Kaepernick and the 49ers agreed to a restructured contract in October. The sides tore up the final four years of Kaepernick’s contract and replaced it with a deal that enables Kaepernick to opt out to become an unrestricted free agent in March. Kaepernick's non-guaranteed scheduled pay is $14.9 million for the 2017 season.

Kaepernick does not currently have agent representation, according to the NFL Players Association.

He started 11 games last season after replacing Blaine Gabbert in the starting lineup and bounced back with a solid statistical season. Kaepernick threw 16 touchdown passes and just four interceptions for a passer rating of 90.7. He also rushed for 468 yards and a career-best 6.8-yards per carry.

 

MLB players’ union agrees to pitchless intentional walks

MLB players’ union agrees to pitchless intentional walks

NEW YORK -- There won't be any wild pitches on intentional walks this season.

The players' association has agreed to Major League Baseball's proposal to have intentional walks without pitches this year.

"It doesn't seem like that big of a deal. I know they're trying to cut out some of the fat. I'm OK with that," Cleveland manager Terry Francona said.

While the union has resisted many of MLB's proposed innovations, such as raising the bottom of the strike zone, installing pitch clocks and limiting trips to the mound, players are willing to accept the intentional walk change.

"As part of a broader discussion with other moving pieces, the answer is yes," union head Tony Clark wrote Wednesday in an email to The Associated Press. "There are details, as part of that discussion, that are still being worked through, however."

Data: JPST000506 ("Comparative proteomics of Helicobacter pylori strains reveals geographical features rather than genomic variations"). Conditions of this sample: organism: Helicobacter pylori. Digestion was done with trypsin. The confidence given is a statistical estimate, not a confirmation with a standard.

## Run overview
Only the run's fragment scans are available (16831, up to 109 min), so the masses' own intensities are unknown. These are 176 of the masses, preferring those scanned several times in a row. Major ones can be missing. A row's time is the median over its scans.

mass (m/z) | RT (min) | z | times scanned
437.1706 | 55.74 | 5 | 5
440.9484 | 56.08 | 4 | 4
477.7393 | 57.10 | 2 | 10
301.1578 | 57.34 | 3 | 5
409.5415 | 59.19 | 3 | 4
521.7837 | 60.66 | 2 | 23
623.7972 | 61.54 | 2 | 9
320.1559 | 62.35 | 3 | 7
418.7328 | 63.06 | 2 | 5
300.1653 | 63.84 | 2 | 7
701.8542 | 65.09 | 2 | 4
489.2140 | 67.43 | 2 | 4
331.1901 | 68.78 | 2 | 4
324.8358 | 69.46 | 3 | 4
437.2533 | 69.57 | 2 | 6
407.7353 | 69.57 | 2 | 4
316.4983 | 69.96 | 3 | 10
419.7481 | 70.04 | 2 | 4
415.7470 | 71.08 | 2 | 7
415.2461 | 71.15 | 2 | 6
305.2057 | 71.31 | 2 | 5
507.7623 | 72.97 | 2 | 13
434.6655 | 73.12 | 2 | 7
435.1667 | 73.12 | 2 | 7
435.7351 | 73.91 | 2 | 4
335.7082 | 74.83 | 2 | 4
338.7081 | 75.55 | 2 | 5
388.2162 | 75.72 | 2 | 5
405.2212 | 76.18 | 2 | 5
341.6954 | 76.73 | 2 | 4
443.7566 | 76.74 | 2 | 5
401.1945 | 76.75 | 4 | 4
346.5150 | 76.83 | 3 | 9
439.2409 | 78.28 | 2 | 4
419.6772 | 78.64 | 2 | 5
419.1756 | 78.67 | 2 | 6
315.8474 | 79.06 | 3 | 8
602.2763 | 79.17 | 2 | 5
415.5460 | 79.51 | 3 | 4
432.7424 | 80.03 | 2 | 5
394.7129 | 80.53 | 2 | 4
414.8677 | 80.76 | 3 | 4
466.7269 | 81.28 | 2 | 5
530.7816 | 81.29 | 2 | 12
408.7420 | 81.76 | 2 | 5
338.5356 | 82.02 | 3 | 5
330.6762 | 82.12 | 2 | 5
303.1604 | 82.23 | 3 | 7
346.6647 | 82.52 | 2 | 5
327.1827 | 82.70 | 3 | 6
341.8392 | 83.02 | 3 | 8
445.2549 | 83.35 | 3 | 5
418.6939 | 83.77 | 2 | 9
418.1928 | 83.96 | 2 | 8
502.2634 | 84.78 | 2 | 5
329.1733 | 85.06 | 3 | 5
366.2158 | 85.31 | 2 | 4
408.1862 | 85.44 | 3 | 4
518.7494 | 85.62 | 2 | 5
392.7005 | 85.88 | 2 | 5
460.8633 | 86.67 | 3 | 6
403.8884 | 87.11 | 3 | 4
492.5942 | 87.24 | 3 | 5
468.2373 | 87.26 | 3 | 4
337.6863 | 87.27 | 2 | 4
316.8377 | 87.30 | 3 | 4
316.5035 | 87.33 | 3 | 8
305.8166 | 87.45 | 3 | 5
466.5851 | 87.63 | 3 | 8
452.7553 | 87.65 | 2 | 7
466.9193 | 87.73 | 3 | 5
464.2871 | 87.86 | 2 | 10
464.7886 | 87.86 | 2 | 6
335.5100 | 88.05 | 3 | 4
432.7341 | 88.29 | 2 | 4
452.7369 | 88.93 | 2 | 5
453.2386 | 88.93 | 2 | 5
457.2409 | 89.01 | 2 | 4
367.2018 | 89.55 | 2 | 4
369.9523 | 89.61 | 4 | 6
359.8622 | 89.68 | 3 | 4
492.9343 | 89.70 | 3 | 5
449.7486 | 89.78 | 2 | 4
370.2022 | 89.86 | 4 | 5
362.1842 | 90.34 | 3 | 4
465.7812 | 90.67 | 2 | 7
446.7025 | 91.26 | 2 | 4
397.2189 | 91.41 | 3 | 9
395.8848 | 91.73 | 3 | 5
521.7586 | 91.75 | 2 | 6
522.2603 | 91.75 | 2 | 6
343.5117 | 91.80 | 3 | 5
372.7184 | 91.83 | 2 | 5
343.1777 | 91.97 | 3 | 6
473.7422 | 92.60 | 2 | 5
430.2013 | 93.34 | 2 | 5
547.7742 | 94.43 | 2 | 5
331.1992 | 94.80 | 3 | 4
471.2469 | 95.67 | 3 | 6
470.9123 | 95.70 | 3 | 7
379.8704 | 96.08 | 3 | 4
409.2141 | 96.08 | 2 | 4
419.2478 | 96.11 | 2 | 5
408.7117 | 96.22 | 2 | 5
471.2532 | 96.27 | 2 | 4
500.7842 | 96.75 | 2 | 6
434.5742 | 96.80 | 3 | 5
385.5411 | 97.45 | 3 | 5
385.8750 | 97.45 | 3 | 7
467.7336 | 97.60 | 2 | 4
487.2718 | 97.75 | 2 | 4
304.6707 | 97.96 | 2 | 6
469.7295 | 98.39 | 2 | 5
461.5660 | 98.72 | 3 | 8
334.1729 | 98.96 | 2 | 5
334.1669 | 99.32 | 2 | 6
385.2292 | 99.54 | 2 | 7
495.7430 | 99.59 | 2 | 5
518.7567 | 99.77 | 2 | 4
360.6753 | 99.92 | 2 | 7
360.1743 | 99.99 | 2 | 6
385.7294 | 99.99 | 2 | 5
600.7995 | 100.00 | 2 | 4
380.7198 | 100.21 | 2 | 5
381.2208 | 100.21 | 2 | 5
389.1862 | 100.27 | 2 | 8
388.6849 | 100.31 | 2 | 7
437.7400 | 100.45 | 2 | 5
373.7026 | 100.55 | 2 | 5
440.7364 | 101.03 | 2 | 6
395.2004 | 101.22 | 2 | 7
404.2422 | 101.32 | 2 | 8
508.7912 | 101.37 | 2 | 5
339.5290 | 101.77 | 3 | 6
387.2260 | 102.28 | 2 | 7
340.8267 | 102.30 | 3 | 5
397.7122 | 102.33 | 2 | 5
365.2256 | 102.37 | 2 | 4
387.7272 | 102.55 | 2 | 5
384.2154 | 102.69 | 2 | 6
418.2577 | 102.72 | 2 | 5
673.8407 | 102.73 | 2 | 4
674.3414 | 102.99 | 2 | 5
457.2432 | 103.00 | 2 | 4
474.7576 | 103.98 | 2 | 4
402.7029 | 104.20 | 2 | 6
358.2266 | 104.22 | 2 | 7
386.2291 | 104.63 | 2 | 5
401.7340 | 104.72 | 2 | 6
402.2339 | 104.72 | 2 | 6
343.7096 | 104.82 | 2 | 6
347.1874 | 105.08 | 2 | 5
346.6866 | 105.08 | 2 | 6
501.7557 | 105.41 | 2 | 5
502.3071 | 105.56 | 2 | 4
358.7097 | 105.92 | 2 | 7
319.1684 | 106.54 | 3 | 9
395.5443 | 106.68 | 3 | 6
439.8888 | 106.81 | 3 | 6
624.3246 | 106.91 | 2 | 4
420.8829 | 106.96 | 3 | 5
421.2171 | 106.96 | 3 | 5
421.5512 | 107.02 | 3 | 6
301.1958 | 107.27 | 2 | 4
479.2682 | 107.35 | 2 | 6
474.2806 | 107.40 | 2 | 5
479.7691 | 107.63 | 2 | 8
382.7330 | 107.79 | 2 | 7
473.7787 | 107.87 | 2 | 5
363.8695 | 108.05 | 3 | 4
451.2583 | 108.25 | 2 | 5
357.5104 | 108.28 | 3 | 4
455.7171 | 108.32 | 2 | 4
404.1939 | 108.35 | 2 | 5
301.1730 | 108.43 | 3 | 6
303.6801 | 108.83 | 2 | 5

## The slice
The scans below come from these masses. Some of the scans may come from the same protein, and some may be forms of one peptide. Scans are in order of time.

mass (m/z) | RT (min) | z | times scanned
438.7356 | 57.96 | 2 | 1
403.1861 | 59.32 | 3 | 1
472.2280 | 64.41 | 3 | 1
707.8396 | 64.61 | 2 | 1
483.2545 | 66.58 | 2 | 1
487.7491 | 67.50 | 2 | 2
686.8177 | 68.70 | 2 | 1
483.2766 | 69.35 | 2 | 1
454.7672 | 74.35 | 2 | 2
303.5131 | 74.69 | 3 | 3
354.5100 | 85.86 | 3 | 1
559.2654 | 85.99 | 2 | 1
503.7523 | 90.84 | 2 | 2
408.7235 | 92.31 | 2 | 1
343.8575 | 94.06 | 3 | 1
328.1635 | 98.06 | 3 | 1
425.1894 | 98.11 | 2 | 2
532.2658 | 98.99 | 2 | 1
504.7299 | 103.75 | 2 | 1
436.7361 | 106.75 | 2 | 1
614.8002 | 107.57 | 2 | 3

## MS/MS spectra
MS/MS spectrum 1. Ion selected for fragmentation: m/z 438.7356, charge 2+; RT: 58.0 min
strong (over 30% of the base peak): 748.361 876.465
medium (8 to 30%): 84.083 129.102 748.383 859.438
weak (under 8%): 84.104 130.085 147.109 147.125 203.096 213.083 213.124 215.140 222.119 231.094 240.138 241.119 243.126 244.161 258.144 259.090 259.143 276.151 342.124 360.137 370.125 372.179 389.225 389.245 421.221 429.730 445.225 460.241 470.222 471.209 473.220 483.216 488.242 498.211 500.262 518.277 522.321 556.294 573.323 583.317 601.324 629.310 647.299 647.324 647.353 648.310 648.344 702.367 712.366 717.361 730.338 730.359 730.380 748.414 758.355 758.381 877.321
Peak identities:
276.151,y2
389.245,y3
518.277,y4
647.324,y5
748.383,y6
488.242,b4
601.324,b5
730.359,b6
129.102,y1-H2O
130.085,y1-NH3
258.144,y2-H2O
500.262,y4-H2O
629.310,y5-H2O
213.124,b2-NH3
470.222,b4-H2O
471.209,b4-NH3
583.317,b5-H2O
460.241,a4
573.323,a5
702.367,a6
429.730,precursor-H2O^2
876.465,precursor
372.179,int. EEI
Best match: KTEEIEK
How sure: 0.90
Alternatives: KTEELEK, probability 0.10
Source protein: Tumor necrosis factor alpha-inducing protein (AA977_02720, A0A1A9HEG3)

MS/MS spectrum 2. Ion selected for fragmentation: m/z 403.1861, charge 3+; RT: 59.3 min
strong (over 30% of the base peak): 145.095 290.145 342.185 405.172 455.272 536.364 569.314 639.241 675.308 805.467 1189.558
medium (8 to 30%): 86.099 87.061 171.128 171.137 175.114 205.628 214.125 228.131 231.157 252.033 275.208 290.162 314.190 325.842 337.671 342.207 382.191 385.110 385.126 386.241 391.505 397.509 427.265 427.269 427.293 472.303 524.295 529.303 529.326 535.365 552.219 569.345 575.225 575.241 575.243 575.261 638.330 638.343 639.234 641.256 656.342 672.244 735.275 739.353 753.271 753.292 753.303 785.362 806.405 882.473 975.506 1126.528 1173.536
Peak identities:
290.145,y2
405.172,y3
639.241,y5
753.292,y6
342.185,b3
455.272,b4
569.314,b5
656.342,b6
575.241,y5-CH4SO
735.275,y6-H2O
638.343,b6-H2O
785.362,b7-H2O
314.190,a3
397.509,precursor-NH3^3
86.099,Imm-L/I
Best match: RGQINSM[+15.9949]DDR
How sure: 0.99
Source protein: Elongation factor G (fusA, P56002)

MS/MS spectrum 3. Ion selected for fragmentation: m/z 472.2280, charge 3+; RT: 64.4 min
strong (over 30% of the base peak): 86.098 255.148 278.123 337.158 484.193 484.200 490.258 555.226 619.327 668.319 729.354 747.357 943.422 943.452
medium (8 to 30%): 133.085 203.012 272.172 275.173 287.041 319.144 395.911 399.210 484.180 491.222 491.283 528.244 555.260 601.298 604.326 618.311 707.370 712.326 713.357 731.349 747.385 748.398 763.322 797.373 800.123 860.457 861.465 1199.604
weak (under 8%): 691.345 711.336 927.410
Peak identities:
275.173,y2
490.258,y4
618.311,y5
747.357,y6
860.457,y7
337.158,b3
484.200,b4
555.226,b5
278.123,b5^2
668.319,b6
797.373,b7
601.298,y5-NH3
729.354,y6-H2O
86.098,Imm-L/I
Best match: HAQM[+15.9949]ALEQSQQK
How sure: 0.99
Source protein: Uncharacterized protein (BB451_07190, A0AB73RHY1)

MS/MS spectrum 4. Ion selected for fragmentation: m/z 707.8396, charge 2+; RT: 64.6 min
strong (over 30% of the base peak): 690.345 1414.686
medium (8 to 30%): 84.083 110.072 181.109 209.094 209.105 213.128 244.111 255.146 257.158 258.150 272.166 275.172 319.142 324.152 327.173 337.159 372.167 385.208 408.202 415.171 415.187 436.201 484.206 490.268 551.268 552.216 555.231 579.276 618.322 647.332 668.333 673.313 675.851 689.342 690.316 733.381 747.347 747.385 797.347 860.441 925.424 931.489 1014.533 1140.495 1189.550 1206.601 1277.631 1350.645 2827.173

The union's decision was first reported by ESPN .

"I'm OK with it. You signal. I don't think that's a big deal," Yankees manager Joe Girardi said. "For the most part, it's not changing the strategy, it's just kind of speeding things up. I'm good with it."

There were 932 intentional walks last year, including 600 in the National League, where batters are walked to bring the pitcher's slot to the plate.

"You don't want to get your pitcher out of a rhythm, and when you do the intentional walk, I think you can take a pitcher out of his rhythm," Girardi said. "I've often wondered why you don't bring in your shortstop and the pitcher stand at short. Let the shortstop walk him. They're used to playing catch more like that than a pitcher is."

Agreement with the union is required for playing rules changes unless MLB gives one year advance notice, in which case it can unilaterally make alterations. Baseball Commissioner Rob Manfred expressed hope Tuesday that ongoing talks would lead to an agreement on other changes but also said clubs would reserve the right to act unilaterally, consistent with the rule-change provision of the sport's labor contract.

Some changes with video review can be made unilaterally, such as shortening the time to make a challenge.

"I know they were thinking about putting in a 30-second (limit) for managers to make a decision," Francona said. "I actually wish they would. I think it would hustle it up and if we can't tell in 30 seconds, maybe we shouldn't be doing it anyway."